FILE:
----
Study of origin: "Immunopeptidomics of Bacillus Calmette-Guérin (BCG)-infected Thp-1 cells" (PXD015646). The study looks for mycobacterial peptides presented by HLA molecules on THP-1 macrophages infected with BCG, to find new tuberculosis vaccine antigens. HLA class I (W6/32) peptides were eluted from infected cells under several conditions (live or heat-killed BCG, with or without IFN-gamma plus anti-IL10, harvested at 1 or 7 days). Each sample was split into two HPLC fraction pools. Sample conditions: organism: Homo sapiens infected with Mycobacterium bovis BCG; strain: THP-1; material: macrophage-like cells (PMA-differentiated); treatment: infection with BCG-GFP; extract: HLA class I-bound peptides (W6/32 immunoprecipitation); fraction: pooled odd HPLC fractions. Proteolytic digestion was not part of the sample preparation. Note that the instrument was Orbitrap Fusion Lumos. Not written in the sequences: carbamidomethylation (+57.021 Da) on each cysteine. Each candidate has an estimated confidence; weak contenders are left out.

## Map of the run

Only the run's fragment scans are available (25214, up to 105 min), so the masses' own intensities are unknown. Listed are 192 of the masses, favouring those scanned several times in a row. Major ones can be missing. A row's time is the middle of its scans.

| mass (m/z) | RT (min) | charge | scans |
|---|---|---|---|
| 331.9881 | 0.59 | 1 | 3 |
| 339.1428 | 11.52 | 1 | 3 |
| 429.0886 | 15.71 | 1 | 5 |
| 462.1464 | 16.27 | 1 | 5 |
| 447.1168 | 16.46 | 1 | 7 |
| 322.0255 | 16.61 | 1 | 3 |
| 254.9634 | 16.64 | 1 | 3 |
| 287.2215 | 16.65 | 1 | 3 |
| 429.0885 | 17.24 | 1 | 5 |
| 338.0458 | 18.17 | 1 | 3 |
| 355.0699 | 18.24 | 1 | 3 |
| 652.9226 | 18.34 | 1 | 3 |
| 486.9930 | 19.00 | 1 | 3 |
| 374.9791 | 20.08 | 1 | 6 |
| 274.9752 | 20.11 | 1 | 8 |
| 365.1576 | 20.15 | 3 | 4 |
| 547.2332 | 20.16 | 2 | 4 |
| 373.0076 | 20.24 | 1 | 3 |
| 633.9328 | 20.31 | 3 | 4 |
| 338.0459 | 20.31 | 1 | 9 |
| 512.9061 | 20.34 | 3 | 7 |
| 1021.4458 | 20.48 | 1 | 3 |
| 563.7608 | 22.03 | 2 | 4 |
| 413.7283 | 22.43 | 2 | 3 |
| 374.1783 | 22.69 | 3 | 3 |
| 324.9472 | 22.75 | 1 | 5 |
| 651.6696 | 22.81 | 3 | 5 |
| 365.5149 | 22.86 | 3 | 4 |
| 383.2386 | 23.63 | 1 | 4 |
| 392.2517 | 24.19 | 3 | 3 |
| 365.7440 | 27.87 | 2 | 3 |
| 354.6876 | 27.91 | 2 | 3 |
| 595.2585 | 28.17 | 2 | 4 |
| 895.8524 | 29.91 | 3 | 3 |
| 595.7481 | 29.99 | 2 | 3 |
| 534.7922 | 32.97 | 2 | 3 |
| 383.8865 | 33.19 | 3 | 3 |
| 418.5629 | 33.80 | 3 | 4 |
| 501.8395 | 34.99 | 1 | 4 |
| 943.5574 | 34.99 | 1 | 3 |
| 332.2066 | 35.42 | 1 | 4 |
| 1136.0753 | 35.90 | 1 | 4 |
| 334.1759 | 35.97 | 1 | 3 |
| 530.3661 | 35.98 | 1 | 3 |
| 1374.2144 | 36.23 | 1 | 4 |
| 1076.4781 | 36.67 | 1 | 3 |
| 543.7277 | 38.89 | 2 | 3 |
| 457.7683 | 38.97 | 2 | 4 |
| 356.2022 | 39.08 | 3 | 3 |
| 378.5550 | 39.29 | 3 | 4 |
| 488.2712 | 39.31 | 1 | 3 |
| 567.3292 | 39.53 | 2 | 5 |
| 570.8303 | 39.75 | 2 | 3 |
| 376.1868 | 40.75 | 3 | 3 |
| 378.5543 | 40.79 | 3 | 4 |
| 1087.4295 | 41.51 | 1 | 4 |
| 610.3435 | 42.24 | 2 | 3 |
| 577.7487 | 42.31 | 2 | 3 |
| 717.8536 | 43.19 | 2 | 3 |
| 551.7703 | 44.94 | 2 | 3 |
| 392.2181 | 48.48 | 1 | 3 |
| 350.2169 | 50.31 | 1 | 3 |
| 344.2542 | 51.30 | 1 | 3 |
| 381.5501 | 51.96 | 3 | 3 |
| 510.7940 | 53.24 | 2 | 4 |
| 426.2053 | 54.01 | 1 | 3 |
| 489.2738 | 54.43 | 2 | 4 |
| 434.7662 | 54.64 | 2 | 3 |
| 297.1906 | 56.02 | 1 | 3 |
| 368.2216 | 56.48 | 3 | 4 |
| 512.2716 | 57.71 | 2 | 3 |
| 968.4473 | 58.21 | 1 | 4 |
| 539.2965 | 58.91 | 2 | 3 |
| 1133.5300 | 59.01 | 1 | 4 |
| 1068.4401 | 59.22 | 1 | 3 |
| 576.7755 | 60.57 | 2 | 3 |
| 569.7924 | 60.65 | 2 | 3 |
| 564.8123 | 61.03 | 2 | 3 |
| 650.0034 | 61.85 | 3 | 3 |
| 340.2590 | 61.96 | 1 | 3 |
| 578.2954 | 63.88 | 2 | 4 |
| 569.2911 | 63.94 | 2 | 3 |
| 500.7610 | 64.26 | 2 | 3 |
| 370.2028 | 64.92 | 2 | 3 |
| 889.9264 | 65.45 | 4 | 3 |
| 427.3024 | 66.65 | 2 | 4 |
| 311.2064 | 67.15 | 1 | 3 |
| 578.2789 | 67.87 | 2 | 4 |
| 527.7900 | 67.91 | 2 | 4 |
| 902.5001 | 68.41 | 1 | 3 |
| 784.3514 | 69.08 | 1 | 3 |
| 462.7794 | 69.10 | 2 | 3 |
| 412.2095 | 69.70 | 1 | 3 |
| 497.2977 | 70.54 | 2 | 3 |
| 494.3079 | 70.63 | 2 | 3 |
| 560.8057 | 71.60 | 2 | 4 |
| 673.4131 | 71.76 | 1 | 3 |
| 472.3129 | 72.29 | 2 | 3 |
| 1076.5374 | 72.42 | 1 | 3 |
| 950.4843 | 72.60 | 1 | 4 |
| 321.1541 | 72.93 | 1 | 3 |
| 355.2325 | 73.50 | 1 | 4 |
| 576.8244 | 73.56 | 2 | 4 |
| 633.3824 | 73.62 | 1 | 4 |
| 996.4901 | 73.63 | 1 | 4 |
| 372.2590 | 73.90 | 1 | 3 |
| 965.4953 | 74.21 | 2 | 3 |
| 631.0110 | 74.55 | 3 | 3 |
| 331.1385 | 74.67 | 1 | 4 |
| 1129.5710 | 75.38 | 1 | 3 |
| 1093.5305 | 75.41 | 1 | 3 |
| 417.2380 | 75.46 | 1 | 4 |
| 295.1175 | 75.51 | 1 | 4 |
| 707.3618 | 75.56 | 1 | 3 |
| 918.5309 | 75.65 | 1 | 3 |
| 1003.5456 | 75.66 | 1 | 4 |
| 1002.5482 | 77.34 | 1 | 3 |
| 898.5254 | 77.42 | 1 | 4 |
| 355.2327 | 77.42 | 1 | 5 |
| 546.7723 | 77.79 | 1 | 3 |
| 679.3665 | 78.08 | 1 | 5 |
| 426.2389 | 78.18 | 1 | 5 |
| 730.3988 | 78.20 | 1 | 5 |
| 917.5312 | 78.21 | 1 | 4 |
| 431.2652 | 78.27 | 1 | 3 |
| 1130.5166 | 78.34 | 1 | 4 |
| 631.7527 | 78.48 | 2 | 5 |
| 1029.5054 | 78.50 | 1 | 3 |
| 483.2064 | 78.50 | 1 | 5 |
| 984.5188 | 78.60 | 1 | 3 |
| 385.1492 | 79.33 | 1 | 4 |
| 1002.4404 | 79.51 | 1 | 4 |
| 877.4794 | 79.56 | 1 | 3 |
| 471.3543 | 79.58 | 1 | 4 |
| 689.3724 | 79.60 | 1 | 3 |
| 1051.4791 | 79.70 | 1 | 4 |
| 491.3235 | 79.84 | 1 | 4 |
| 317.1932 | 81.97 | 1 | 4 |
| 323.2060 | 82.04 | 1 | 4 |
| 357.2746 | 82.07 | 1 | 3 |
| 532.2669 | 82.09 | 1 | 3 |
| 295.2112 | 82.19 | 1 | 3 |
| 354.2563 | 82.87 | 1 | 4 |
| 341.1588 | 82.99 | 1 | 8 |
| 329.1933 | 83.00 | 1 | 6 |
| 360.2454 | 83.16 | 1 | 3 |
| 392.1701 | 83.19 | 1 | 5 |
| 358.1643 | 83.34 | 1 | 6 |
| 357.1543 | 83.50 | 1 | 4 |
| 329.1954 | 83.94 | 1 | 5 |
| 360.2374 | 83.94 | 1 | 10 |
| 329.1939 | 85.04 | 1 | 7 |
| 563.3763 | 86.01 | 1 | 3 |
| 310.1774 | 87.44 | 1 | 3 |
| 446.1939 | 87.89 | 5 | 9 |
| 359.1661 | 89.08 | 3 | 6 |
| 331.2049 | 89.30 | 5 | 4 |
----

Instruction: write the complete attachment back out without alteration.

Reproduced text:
Study of origin: "Immunopeptidomics of Bacillus Calmette-Guérin (BCG)-infected Thp-1 cells" (PXD015646). The study looks for mycobacterial peptides presented by HLA molecules on THP-1 macrophages infected with BCG, to find new tuberculosis vaccine antigens. HLA class I (W6/32) peptides were eluted from infected cells under several conditions (live or heat-killed BCG, with or without IFN-gamma plus anti-IL10, harvested at 1 or 7 days). Each sample was split into two HPLC fraction pools. Sample conditions: organism: Homo sapiens infected with Mycobacterium bovis BCG; strain: THP-1; material: macrophage-like cells (PMA-differentiated); treatment: infection with BCG-GFP; extract: HLA class I-bound peptides (W6/32 immunoprecipitation); fraction: pooled odd HPLC fractions. Proteolytic digestion was not part of the sample preparation. Note that the instrument was Orbitrap Fusion Lumos. Not written in the sequences: carbamidomethylation (+57.021 Da) on each cysteine. Each candidate has an estimated confidence; weak contenders are left out.

## Map of the run

Only the run's fragment scans are available (25214, up to 105 min), so the masses' own intensities are unknown. Listed are 192 of the masses, favouring those scanned several times in a row. Major ones can be missing. A row's time is the middle of its scans.

| mass (m/z) | RT (min) | charge | scans |
|---|---|---|---|
| 331.9881 | 0.59 | 1 | 3 |
| 339.1428 | 11.52 | 1 | 3 |
| 429.0886 | 15.71 | 1 | 5 |
| 462.1464 | 16.27 | 1 | 5 |
| 447.1168 | 16.46 | 1 | 7 |
| 322.0255 | 16.61 | 1 | 3 |
| 254.9634 | 16.64 | 1 | 3 |
| 287.2215 | 16.65 | 1 | 3 |
| 429.0885 | 17.24 | 1 | 5 |
| 338.0458 | 18.17 | 1 | 3 |
| 355.0699 | 18.24 | 1 | 3 |
| 652.9226 | 18.34 | 1 | 3 |
| 486.9930 | 19.00 | 1 | 3 |
| 374.9791 | 20.08 | 1 | 6 |
| 274.9752 | 20.11 | 1 | 8 |
| 365.1576 | 20.15 | 3 | 4 |
| 547.2332 | 20.16 | 2 | 4 |
| 373.0076 | 20.24 | 1 | 3 |
| 633.9328 | 20.31 | 3 | 4 |
| 338.0459 | 20.31 | 1 | 9 |
| 512.9061 | 20.34 | 3 | 7 |
| 1021.4458 | 20.48 | 1 | 3 |
| 563.7608 | 22.03 | 2 | 4 |
| 413.7283 | 22.43 | 2 | 3 |
| 374.1783 | 22.69 | 3 | 3 |
| 324.9472 | 22.75 | 1 | 5 |
| 651.6696 | 22.81 | 3 | 5 |
| 365.5149 | 22.86 | 3 | 4 |
| 383.2386 | 23.63 | 1 | 4 |
| 392.2517 | 24.19 | 3 | 3 |
| 365.7440 | 27.87 | 2 | 3 |
| 354.6876 | 27.91 | 2 | 3 |
| 595.2585 | 28.17 | 2 | 4 |
| 895.8524 | 29.91 | 3 | 3 |
| 595.7481 | 29.99 | 2 | 3 |
| 534.7922 | 32.97 | 2 | 3 |
| 383.8865 | 33.19 | 3 | 3 |
| 418.5629 | 33.80 | 3 | 4 |
| 501.8395 | 34.99 | 1 | 4 |
| 943.5574 | 34.99 | 1 | 3 |
| 332.2066 | 35.42 | 1 | 4 |
| 1136.0753 | 35.90 | 1 | 4 |
| 334.1759 | 35.97 | 1 | 3 |
| 530.3661 | 35.98 | 1 | 3 |
| 1374.2144 | 36.23 | 1 | 4 |
| 1076.4781 | 36.67 | 1 | 3 |
| 543.7277 | 38.89 | 2 | 3 |
| 457.7683 | 38.97 | 2 | 4 |
| 356.2022 | 39.08 | 3 | 3 |
| 378.5550 | 39.29 | 3 | 4 |
| 488.2712 | 39.31 | 1 | 3 |
| 567.3292 | 39.53 | 2 | 5 |
| 570.8303 | 39.75 | 2 | 3 |
| 376.1868 | 40.75 | 3 | 3 |
| 378.5543 | 40.79 | 3 | 4 |
| 1087.4295 | 41.51 | 1 | 4 |
| 610.3435 | 42.24 | 2 | 3 |
| 577.7487 | 42.31 | 2 | 3 |
| 717.8536 | 43.19 | 2 | 3 |
| 551.7703 | 44.94 | 2 | 3 |
| 392.2181 | 48.48 | 1 | 3 |
| 350.2169 | 50.31 | 1 | 3 |
| 344.2542 | 51.30 | 1 | 3 |
| 381.5501 | 51.96 | 3 | 3 |
| 510.7940 | 53.24 | 2 | 4 |
| 426.2053 | 54.01 | 1 | 3 |
| 489.2738 | 54.43 | 2 | 4 |
| 434.7662 | 54.64 | 2 | 3 |
| 297.1906 | 56.02 | 1 | 3 |
| 368.2216 | 56.48 | 3 | 4 |
| 512.2716 | 57.71 | 2 | 3 |
| 968.4473 | 58.21 | 1 | 4 |
| 539.2965 | 58.91 | 2 | 3 |
| 1133.5300 | 59.01 | 1 | 4 |
| 1068.4401 | 59.22 | 1 | 3 |
| 576.7755 | 60.57 | 2 | 3 |
| 569.7924 | 60.65 | 2 | 3 |
| 564.8123 | 61.03 | 2 | 3 |
| 650.0034 | 61.85 | 3 | 3 |
| 340.2590 | 61.96 | 1 | 3 |
| 578.2954 | 63.88 | 2 | 4 |
| 569.2911 | 63.94 | 2 | 3 |
| 500.7610 | 64.26 | 2 | 3 |
| 370.2028 | 64.92 | 2 | 3 |
| 889.9264 | 65.45 | 4 | 3 |
| 427.3024 | 66.65 | 2 | 4 |
| 311.2064 | 67.15 | 1 | 3 |
| 578.2789 | 67.87 | 2 | 4 |
| 527.7900 | 67.91 | 2 | 4 |
| 902.5001 | 68.41 | 1 | 3 |
| 784.3514 | 69.08 | 1 | 3 |
| 462.7794 | 69.10 | 2 | 3 |
| 412.2095 | 69.70 | 1 | 3 |
| 497.2977 | 70.54 | 2 | 3 |
| 494.3079 | 70.63 | 2 | 3 |
| 560.8057 | 71.60 | 2 | 4 |
| 673.4131 | 71.76 | 1 | 3 |
| 472.3129 | 72.29 | 2 | 3 |
| 1076.5374 | 72.42 | 1 | 3 |
| 950.4843 | 72.60 | 1 | 4 |
| 321.1541 | 72.93 | 1 | 3 |
| 355.2325 | 73.50 | 1 | 4 |
| 576.8244 | 73.56 | 2 | 4 |
| 633.3824 | 73.62 | 1 | 4 |
| 996.4901 | 73.63 | 1 | 4 |
| 372.2590 | 73.90 | 1 | 3 |
| 965.4953 | 74.21 | 2 | 3 |
| 631.0110 | 74.55 | 3 | 3 |
| 331.1385 | 74.67 | 1 | 4 |
| 1129.5710 | 75.38 | 1 | 3 |
| 1093.5305 | 75.41 | 1 | 3 |
| 417.2380 | 75.46 | 1 | 4 |
| 295.1175 | 75.51 | 1 | 4 |
| 707.3618 | 75.56 | 1 | 3 |
| 918.5309 | 75.65 | 1 | 3 |
| 1003.5456 | 75.66 | 1 | 4 |
| 1002.5482 | 77.34 | 1 | 3 |
| 898.5254 | 77.42 | 1 | 4 |
| 355.2327 | 77.42 | 1 | 5 |
| 546.7723 | 77.79 | 1 | 3 |
| 679.3665 | 78.08 | 1 | 5 |
| 426.2389 | 78.18 | 1 | 5 |
| 730.3988 | 78.20 | 1 | 5 |
| 917.5312 | 78.21 | 1 | 4 |
| 431.2652 | 78.27 | 1 | 3 |
| 1130.5166 | 78.34 | 1 | 4 |
| 631.7527 | 78.48 | 2 | 5 |
| 1029.5054 | 78.50 | 1 | 3 |
| 483.2064 | 78.50 | 1 | 5 |
| 984.5188 | 78.60 | 1 | 3 |
| 385.1492 | 79.33 | 1 | 4 |
| 1002.4404 | 79.51 | 1 | 4 |
| 877.4794 | 79.56 | 1 | 3 |
| 471.3543 | 79.58 | 1 | 4 |
| 689.3724 | 79.60 | 1 | 3 |
| 1051.4791 | 79.70 | 1 | 4 |
| 491.3235 | 79.84 | 1 | 4 |
| 317.1932 | 81.97 | 1 | 4 |
| 323.2060 | 82.04 | 1 | 4 |
| 357.2746 | 82.07 | 1 | 3 |
| 532.2669 | 82.09 | 1 | 3 |
| 295.2112 | 82.19 | 1 | 3 |
| 354.2563 | 82.87 | 1 | 4 |
| 341.1588 | 82.99 | 1 | 8 |
| 329.1933 | 83.00 | 1 | 6 |
| 360.2454 | 83.16 | 1 | 3 |
| 392.1701 | 83.19 | 1 | 5 |
| 358.1643 | 83.34 | 1 | 6 |
| 357.1543 | 83.50 | 1 | 4 |
| 329.1954 | 83.94 | 1 | 5 |
| 360.2374 | 83.94 | 1 | 10 |
| 329.1939 | 85.04 | 1 | 7 |
| 563.3763 | 86.01 | 1 | 3 |
| 310.1774 | 87.44 | 1 | 3 |
| 446.1939 | 87.89 | 5 | 9 |
| 359.1661 | 89.08 | 3 | 6 |
| 331.2049 | 89.30 | 5 | 4 |